Tim Hortons will start expanding its experimental “innovation café” concept in Toronto, according to a report by Yahoo Finance. Speaking at the Morgan Stanley Global Consumer and Retail Conference this week, Restaurants Brands International’s chief executive Jose Cil said the company is “looking at a couple of super urban locations in Toronto” that will be like the store it opened in downtown Toronto earlier this year.
“I’ve seen them under construction and I know that they’ll be ready to start selling really soon and they’ll have a similar offering and a similar image—kind of an evolved image—from what we see in the Innovation Café,” said Cil. Tim Hortons spokesperson Sarah McConnell told Yahoo that “the first Tim Hortons Urban Format restaurant is opening in Toronto later this month.”
Empire is rolling out sensory friendly shopping hours at more than 450 stores across Canada, including the Sobeys, Safeway, IGA, Thrify Foods, Foodland and FreshCo banners. Each store will set a time each week where lights will be dimmed and music, PA announcements and cash register sounds will be turned off to help families with kids living with sensory challenges do their grocery shopping.
The initiative is a truly grassroots one, started by the manager at one PEI store and spreading across Atlantic Canada. “The grocery store is a central hub of the community. We pride ourselves on creating an inclusive environment that reflects our diverse customer base and the communities where we work,” said Heather DeBlois, director of diversity and inclusion, Sobeys.
As part of its ongoing promotion for the revamped Big Mac, McDonald’s Canada recently installed a see-through restaurant at Toronto’s Yonge-Dundas Square to prove it has nothing to hide when it comes to making its most iconic burger.
Made out of a shipping container, the transparent kitchen featured the message “Have a peek. We have nothing to hide.” McDonald’s crew members served up 1,600 Big Macs during the event, which was developed by Cossette in partnership with experiential marketing firm Prime Marketing, OMD Canada (media) and Weber Shandwick (PR).
Ontario dairy cooperative Gay Lea Foods is bringing its vintage delivery truck to skating rinks, toboggan hills, tree farms and festivals across this month in support of its “24 Days of Cookies” promotion.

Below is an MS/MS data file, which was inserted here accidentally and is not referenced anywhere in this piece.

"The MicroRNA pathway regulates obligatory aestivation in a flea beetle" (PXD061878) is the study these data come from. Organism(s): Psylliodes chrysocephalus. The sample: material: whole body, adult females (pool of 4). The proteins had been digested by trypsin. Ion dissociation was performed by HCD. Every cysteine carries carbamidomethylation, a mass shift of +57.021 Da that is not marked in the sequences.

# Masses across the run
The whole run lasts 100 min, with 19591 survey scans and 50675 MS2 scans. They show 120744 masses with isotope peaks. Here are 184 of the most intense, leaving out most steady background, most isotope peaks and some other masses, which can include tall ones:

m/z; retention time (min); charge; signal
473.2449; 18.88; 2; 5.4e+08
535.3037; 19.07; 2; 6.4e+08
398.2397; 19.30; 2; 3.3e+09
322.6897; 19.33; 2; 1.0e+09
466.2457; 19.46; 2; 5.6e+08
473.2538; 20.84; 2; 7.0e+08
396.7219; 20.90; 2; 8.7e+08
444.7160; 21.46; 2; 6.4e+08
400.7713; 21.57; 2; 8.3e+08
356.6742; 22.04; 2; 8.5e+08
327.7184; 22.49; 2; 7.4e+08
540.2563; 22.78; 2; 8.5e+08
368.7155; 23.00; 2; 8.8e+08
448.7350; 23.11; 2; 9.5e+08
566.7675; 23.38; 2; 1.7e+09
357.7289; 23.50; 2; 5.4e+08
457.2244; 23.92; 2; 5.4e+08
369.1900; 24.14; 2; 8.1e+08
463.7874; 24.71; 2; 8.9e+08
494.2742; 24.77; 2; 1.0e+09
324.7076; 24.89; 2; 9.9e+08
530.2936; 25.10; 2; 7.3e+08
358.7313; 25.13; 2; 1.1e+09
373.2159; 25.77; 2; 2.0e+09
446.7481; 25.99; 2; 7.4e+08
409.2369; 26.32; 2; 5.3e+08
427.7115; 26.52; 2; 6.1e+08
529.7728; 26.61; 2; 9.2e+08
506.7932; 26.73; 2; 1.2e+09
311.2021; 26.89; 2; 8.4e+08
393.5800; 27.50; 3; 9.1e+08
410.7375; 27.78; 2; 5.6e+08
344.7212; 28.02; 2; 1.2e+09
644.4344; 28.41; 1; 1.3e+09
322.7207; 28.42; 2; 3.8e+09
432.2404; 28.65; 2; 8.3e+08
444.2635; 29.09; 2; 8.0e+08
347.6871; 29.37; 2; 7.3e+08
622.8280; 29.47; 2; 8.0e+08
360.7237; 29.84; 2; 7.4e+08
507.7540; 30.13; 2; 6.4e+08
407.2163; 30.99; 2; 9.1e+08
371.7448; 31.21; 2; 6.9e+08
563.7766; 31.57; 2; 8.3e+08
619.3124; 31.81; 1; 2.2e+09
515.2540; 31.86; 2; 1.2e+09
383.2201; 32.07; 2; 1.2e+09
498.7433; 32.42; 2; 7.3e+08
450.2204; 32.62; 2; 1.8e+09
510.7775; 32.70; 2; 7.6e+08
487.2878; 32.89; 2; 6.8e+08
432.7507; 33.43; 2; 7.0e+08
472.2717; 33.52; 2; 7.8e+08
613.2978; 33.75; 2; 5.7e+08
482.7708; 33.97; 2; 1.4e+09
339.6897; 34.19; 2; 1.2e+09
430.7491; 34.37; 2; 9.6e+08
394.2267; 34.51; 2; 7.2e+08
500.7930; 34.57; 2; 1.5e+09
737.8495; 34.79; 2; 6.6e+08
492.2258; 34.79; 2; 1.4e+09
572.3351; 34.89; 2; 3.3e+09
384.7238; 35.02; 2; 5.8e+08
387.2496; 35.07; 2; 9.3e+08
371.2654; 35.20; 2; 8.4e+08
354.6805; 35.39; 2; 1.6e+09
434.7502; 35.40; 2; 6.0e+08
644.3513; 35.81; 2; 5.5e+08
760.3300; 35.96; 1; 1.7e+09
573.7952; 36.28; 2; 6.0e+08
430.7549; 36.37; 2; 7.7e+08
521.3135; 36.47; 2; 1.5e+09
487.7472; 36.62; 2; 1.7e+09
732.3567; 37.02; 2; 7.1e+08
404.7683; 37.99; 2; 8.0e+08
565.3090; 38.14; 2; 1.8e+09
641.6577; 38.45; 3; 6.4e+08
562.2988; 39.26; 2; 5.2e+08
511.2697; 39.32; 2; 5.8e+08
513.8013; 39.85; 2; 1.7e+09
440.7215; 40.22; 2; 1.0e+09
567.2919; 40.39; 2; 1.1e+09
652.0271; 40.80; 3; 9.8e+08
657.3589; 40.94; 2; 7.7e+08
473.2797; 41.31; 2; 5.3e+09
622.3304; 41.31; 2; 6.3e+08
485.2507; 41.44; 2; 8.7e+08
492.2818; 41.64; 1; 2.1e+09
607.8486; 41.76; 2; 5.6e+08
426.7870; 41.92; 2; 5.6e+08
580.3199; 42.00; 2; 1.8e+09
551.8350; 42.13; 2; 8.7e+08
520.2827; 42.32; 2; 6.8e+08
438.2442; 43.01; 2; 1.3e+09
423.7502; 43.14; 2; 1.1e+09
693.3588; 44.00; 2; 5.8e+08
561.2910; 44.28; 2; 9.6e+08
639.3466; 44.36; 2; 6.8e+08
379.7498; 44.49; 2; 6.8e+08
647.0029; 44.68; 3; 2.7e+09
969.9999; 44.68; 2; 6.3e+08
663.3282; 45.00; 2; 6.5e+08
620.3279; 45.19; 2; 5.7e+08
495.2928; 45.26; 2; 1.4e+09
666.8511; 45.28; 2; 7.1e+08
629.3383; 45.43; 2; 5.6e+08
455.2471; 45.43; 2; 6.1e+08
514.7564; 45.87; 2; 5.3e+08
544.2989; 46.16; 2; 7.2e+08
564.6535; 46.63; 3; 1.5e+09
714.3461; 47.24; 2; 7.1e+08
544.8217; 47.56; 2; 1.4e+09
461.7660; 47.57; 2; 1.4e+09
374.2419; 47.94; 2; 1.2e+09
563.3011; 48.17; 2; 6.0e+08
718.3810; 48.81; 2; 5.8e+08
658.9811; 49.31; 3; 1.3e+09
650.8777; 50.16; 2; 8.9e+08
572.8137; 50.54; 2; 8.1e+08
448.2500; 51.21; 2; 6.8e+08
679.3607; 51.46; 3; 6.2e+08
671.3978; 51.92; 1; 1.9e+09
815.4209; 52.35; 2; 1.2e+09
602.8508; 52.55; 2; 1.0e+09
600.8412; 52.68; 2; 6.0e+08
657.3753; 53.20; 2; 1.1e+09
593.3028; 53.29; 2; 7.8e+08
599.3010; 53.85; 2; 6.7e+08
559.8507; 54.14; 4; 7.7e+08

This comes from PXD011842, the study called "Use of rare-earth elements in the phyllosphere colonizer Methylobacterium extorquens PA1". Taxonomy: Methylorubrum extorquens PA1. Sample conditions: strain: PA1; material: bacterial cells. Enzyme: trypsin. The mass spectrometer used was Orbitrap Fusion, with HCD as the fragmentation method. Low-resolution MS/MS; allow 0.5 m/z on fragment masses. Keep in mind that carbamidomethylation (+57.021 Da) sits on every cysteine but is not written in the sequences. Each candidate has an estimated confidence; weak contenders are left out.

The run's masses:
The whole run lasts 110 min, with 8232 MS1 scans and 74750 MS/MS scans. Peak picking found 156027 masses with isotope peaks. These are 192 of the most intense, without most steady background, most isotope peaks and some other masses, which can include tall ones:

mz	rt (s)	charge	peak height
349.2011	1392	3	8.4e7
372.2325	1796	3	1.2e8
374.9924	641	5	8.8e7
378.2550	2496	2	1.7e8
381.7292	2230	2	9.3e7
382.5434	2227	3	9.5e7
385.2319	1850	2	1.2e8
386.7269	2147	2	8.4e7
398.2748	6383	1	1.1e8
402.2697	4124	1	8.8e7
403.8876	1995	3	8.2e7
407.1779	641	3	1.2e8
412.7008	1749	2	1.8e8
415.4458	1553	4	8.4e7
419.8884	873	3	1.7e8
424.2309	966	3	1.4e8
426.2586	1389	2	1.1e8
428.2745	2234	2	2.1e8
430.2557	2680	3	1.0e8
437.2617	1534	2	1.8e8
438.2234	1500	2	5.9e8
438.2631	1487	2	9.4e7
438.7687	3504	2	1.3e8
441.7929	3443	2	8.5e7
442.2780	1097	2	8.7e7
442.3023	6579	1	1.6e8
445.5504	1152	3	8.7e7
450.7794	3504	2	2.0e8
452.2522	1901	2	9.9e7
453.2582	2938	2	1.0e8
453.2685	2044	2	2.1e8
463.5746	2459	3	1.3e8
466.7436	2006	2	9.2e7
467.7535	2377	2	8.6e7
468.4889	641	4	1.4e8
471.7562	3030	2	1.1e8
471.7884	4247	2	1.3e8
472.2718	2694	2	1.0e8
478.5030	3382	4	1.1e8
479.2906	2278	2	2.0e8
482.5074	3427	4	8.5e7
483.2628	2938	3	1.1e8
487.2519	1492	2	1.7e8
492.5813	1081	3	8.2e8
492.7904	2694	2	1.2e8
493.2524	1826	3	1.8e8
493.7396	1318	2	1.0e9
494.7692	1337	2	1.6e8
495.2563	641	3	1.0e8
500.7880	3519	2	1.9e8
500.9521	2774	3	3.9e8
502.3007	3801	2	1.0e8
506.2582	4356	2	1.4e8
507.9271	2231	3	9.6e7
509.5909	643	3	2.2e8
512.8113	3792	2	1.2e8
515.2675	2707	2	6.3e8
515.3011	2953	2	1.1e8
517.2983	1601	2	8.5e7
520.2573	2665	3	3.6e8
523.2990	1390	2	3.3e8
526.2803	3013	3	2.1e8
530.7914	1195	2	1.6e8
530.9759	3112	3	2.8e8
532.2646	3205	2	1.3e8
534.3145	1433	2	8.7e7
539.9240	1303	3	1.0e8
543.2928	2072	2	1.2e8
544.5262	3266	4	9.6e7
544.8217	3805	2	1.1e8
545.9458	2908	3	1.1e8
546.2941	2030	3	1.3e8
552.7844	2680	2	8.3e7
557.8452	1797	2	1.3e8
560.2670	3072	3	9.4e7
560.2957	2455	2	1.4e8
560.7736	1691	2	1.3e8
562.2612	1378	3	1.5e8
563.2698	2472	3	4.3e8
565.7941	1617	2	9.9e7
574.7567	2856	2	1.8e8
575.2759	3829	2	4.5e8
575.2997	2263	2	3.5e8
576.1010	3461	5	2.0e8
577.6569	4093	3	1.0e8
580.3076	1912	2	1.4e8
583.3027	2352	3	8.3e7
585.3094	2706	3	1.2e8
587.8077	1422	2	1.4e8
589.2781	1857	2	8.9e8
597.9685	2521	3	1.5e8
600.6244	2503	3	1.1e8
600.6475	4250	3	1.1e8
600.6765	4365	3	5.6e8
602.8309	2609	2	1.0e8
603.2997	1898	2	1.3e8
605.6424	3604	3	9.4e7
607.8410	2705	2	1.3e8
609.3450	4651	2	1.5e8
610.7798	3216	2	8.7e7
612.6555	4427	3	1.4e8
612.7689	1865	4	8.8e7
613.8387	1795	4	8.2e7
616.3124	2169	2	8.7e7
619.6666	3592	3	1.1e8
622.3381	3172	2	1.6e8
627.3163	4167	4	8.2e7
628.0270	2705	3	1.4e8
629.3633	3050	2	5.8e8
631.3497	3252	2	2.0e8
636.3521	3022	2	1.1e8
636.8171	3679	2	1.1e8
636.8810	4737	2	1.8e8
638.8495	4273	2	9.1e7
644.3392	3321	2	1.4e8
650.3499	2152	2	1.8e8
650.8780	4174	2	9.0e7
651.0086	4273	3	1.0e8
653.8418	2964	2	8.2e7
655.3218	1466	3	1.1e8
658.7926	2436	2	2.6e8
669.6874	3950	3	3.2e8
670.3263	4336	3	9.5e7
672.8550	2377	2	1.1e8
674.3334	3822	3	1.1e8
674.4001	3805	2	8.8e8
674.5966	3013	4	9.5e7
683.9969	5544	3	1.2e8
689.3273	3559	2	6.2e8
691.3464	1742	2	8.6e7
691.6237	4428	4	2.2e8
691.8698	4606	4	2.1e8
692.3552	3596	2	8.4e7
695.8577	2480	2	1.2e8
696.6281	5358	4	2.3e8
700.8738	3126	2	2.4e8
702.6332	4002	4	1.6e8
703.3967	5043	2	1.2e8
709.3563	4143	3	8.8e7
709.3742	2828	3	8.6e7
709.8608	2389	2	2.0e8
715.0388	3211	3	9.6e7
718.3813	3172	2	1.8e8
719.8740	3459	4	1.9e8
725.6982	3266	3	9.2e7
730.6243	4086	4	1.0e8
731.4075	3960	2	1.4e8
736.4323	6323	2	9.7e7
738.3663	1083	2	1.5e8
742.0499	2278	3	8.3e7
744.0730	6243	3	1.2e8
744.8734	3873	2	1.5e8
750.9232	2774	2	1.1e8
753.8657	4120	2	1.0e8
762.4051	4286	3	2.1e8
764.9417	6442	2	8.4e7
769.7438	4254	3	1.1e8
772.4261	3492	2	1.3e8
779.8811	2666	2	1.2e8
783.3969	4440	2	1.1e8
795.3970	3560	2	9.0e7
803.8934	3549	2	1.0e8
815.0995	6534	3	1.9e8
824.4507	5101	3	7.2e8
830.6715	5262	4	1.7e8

The program, which is being run in partnership with the Dairy Farmers of Ontario, will see Gay Lea Foods hand out 1,400 cookies and cartons of milk throughout the month.
Steve Carli (centre, above) has joined Toronto creative agency Mackie Biernacki as president, the first for the agency founded by Steph Mackie and Mark Biernacki. Carli spent nine years as president of Red Urban, and before that led the Chicago office of Zig.
“Steve is going to provide the agency management expertise that we’ve been looking for in a partner,” said Mackie in a release. The agency also recently added the creative team of Brenna O’Leary and Ali Forooghi, and is moving into a storefront location in the west end of Toronto.
Juniper Park\TBWA has hired Steve Emmens (centre in pic) as managing director of integrated production, a newly created role that will see the 25-year industry veteran lead all creative production for the agency and its in-house content arm, Bolt. He will work alongside chief creative officer Graham Lang and ECD Jenny Glover.
Emmens’ career includes stops with J. Walter Thompson, BBDO, Leo Burnett, and Cossette. He spent the past eight years with Taxi, as head of integrated production. He has produced notable work for Telus, Canadian Tire, and the re-launch of Mark’s.
He is among 16 new hires at the agency since September, the result of new business wins including EPM Pharmaceuticals (for the launch of their synthetic cannabinoid IP platform in North America), as well as the North American launch of Major League Socks.
Church’s Chicken Canada is rebranding as Church’s Texas Chicken, a move it says better reflects its heritage. The rebrand includes a new brand positioning and logo, as well as changes to the restaurant design, uniforms and packaging.
“We’re a challenger brand, so we have to work smarter at engaging consumers and staying fresh, exciting and relevant, yet embrace change to compete and win against an ever-growing tide of international and local competitors,” said Tony Moralejo, executive vice-president of international for Church’s.
Church’s also announced plans to open five new Canadian restaurants in the GTA this year, with more following in 2020. Church’s was established in San Antonio in 1952, opening its first Canadian restaurant in Vancouver in 1972.
A&W Canada has partnered with Greenleaf Foods’ plant-based protein brand, Lightlife, to introduce Plant Based Nuggets at restaurants in Ontario and British Columbia. The nuggets, which are made from plant-based ingredients like peas, wheat and fava beans, are being sold in units of six and 10. They are also available in a Kid’s Pack meal.